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Still more to come from SA’s trainer of the year

  • Sport15June
Colin Nathan has devoted almost all his life to boxing. “I got my first set of boxing gloves when I was three,” he says. Now, his hard work has started to pay off.
by JACK MILNER | Jun 14, 2018

He was named Trainer of The Year for 2017 by Boxing South Africa. He has also been nominated to sit on the World Boxing Council Training Committee, the only person in Africa to do so.

This year could be even better.

In May, Nathan travelled to Japan with Hekkie Budler on what most pundits considered to be a mission impossible, to wrestle the World Boxing Association‚ International Boxing Federation (IBF) and Ring Magazine junior-flyweight titles away from Japanese boxer Ryoichi Taguchi. “Taguchi had been unbeaten in five years,” said Nathan, “and he had unified those three titles.

“We arrived as the challenger, and we knew if Hekkie won, he would be the undisputed world champion in that division. He is the first South African to become a linear (undisputed) champion.”

The fight, on 20 May, turned into an absolute bruiser and in the end, all three judges – one each from Japan, the US and South Africa – gave the decision to the South African 114-113.

There was an in-joke among the guys as Budler left South Africa as a 29-year-old and returned as a 30-year-old – older and wiser – as he celebrated his birthday in Japan.

But, there were no celebratory meals. In fact, he almost had to starve himself to get his weight down to the 48.99kg limit.

For many boxing pundits, Budler’s victory surpasses those of greats like Brian Mitchell‚ Dingaan Thobela‚ Sugarboy Malinga, and even Corrie Sanders, because no other South African boxer has held two major titles simultaneously.

Despite the fight taking place in Japan, Nathan said the crowd was extremely fair. “There was no booing, and most people clapped when the result was announced.”

Regarding Budler’s future, Nathan says they are exploring their options. “We will probably have to go back to Japan as they have another fighter who might challenge,” he says.

Next month, Nathan will go through it all again as he will travel to Malaysia with Moruti Mthalane, who will meet Muhammad Waseem. The 15 July bout, for the vacant IBF flyweight title, is on the undercard of the show headlined by Manny Pacquiao against Lucas Matthysse in Kuala Lumpur.

Mthalane, who has a record of 35 wins, 24 by knockout, with two losses, was working out in Nathan’s Hot Box Gym in Glenhazel while Nathan spoke to the SA Jewish Report. Mthalane was in top condition despite being 36 years old, which is really old for a fighter. “He doesn’t look 36 years old, and he certainly doesn’t fight like a 36-year-old,” said Nathan. “He hasn’t lost a fight for 10 years.

“He was IBF and IBO world champion in his division, but he had to vacate the titles because of politics.”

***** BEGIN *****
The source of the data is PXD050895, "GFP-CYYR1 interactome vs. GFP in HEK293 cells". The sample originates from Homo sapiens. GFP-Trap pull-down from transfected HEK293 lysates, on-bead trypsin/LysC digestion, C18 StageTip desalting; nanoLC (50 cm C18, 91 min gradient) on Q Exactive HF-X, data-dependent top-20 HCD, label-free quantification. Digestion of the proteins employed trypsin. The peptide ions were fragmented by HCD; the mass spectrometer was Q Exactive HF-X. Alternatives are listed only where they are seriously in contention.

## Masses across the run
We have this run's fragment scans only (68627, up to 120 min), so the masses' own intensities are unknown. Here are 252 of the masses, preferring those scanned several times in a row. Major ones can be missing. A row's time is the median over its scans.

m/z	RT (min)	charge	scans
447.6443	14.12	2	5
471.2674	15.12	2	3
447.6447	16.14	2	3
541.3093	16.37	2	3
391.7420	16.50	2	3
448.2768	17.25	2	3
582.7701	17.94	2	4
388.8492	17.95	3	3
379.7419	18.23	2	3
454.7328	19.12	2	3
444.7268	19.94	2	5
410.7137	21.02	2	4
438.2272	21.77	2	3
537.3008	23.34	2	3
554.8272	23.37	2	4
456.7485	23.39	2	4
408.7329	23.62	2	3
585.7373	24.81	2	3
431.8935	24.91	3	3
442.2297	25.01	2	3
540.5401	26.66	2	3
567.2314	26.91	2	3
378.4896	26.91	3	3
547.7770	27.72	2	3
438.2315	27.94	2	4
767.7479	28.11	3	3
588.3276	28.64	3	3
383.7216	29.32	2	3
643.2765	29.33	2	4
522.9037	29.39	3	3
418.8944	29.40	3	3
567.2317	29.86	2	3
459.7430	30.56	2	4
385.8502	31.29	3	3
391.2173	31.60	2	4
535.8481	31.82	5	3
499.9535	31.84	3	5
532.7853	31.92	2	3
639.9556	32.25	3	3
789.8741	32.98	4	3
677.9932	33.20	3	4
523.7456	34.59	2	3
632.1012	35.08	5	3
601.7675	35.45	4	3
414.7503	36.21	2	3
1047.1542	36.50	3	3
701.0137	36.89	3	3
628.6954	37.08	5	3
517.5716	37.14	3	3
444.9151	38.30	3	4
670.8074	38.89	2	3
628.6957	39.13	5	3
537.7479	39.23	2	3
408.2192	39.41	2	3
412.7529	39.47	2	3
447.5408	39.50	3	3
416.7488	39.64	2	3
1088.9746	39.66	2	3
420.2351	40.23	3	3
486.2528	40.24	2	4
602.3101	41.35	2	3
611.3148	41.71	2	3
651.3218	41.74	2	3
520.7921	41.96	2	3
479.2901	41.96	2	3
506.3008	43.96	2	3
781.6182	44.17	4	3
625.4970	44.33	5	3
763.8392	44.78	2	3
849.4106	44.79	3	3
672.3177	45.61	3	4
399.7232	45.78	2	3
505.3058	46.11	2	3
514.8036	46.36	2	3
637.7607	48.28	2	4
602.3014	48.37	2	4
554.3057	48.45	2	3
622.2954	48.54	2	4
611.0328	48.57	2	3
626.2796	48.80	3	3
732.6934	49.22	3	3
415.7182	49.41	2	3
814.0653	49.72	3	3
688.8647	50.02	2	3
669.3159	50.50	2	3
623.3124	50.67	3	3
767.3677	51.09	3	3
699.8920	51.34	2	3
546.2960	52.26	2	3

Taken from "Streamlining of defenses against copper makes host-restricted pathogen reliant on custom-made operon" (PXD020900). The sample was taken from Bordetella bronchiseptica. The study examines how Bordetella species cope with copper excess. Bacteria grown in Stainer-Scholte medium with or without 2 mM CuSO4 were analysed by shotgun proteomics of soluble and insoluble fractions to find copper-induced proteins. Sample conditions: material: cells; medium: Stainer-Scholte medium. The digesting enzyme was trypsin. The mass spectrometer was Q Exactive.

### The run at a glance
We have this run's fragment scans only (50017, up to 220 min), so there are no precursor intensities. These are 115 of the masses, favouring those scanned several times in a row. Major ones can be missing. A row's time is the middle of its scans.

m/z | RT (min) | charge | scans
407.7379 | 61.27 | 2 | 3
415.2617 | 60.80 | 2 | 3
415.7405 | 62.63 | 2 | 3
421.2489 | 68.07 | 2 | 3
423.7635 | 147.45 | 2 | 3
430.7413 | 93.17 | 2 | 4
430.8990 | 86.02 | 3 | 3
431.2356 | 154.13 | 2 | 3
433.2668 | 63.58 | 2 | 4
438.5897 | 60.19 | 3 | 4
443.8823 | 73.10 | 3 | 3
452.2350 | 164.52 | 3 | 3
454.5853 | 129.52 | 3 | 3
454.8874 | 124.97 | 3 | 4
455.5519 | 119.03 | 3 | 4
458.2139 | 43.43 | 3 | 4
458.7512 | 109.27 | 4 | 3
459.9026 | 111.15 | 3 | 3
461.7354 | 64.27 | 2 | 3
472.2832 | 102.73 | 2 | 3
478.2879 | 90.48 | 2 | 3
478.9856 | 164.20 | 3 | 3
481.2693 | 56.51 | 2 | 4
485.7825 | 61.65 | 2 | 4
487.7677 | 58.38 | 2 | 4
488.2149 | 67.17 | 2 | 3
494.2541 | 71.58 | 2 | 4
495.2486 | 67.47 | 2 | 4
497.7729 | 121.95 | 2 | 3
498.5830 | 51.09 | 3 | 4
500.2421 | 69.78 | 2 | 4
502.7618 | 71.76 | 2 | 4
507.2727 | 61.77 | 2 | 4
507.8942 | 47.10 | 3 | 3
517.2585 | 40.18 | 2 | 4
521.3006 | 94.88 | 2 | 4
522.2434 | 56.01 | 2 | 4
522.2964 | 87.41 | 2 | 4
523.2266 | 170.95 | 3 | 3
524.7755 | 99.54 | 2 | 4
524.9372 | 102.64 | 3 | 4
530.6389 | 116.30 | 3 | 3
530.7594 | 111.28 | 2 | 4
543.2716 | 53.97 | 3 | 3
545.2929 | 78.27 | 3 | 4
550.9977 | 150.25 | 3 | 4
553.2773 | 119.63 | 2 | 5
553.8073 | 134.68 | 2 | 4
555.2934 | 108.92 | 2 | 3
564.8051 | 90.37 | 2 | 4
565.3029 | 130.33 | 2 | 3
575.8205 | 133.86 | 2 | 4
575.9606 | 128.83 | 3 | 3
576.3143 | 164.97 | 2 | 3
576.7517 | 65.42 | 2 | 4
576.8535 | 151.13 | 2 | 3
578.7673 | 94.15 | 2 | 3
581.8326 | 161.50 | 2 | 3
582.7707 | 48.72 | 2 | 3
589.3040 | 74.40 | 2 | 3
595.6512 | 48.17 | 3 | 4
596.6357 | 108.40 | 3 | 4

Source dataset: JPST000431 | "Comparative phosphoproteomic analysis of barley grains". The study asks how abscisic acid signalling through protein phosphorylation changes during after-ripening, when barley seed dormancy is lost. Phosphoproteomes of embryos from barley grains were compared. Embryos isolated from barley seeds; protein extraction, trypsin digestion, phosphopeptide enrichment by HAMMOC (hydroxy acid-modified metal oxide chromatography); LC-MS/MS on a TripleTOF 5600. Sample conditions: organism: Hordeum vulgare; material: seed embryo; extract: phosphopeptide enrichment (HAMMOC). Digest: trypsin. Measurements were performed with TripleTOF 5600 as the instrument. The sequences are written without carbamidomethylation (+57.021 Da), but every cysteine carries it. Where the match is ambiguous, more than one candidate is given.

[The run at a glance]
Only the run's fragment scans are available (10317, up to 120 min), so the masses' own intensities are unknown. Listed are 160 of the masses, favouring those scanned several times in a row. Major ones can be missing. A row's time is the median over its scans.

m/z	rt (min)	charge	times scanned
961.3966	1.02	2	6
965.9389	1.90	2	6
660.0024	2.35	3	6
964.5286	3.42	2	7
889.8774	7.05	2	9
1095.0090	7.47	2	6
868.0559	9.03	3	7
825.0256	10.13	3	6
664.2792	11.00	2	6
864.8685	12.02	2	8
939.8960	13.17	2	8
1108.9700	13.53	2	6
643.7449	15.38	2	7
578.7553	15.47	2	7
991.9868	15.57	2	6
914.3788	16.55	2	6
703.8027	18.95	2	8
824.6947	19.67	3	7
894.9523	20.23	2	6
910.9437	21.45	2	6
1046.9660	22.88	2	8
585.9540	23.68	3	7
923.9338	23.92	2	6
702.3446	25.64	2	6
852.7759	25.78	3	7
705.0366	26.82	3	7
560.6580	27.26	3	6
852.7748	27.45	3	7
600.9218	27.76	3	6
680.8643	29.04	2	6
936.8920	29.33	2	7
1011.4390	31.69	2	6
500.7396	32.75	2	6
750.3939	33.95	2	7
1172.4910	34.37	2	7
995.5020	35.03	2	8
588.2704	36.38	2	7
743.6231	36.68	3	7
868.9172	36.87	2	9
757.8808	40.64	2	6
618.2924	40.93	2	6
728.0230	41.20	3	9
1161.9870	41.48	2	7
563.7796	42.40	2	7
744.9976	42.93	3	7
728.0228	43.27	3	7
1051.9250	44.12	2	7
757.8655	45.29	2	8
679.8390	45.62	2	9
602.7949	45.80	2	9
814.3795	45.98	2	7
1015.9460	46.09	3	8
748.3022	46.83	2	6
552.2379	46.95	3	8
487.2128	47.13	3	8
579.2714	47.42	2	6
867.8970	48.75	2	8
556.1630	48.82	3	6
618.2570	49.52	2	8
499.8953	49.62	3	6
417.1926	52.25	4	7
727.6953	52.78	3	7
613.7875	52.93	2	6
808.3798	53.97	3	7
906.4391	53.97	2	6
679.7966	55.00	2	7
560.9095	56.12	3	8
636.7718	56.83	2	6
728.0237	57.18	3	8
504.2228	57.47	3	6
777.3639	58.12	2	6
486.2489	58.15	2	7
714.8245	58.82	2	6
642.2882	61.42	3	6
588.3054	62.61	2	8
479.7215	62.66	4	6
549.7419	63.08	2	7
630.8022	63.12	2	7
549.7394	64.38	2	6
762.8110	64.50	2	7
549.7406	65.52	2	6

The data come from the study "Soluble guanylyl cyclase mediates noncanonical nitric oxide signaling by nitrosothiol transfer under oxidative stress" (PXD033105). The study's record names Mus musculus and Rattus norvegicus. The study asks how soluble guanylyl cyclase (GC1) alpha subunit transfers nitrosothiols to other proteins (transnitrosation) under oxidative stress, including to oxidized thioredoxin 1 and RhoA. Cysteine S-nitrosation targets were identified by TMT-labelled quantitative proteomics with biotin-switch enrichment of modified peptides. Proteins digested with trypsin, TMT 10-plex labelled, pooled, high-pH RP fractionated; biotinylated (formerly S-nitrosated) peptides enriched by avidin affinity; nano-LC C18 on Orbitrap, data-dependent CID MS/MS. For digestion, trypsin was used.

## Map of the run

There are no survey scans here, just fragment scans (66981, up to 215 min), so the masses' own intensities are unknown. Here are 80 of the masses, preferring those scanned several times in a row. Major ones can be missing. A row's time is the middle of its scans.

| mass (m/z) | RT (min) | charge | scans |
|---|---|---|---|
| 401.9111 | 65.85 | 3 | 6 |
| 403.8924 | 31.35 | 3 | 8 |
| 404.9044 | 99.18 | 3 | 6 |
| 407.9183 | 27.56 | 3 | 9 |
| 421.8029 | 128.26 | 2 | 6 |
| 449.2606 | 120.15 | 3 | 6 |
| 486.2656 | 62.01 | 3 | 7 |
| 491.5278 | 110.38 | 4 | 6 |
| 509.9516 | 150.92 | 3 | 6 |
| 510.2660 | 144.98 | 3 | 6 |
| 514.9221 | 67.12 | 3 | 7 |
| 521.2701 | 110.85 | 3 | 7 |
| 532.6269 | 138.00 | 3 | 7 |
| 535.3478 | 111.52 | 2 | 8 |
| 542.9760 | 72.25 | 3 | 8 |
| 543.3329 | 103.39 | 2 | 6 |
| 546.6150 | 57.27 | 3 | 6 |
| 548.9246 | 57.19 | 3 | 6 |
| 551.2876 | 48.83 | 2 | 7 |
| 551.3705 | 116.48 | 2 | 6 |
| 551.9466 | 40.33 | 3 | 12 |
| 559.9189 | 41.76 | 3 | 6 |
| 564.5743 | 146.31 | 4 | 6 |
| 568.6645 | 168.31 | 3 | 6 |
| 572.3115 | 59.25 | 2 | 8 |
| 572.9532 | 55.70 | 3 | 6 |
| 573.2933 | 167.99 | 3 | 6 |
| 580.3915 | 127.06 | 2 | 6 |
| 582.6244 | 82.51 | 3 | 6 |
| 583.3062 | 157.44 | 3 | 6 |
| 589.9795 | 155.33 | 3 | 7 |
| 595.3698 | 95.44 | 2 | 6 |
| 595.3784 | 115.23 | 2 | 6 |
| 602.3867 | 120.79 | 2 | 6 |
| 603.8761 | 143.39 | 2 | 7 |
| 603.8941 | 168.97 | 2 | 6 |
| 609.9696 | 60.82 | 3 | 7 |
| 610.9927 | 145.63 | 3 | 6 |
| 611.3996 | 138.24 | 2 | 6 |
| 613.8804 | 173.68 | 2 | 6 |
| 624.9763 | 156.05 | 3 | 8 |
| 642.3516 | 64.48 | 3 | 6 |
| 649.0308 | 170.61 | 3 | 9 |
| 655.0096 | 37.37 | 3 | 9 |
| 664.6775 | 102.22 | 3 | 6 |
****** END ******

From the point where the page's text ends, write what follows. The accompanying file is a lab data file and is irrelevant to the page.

It is no accident that Nathan became passionately involved in boxing. After all, he is the third generation of his family involved in the sport. “My grandfather started it all. He owned a gym in central Johannesburg. When we lived in Cape Town, I used to see my father coming back from boxing tournaments at the Good Hope Centre. He was also corner man.

“That’s when I started to nag him to go with him. He kept telling me I was too young, but after continual nagging, he finally conceded when I was seven years old.

“I bought my first boxing magazine when I was nine years old. It was in 1987.”

By the age of 12, Nathan was already a legally licensed corner man. “I was the youngest person ever to hold that licence. Of course, that was before the days they introduced a minimum age of 18. I was granted the licence by the late Marcus Temple, who was head of the Western Cape Board of Control.”

Although he was a national judo champion, Nathan has never fought competitively in a boxing ring. He admits, however, it is something he would have loved to have done.

Two days after his 20th birthday, Nathan packed a tog bag and came up to Johannesburg. He got a job as a continuity announcer on SABC1 and became a boxing commentator.

Two years after arriving in Johannesburg, he opened the Hot Box Gym. “After five years, I moved to where I am now, but it has always been in Glenhazel.”

Looking at other prospects, Nathan says he has a very talented woman boxer working out of his gym. “She is a former amateur champion, and will be my first female champion. Women’s boxing has been going through a stagnant phase, but it’s picking up and is doing well in Europe.”

When Laila Ali, the daughter of boxing legend Muhammed Ali, came to fight in South Africa, she trained in his gym, so he has witnessed the level required to generate a woman champion.

Nathan is also bullish about the growth of professional boxers from other countries in Africa. “We have great talent in Africa, but it has been neglected for years. However, television networks are starting to push the sport, and I’m confident that with the extra promotion, we will see some champions coming out of Africa.”

While there are a number of Jews involved in boxing promotion, there are no other Jewish trainers of Nathan’s level in South Africa. “I’m unaware of any leading Jewish trainers anywhere else in the world either,” said Nathan, making him unique in the sport.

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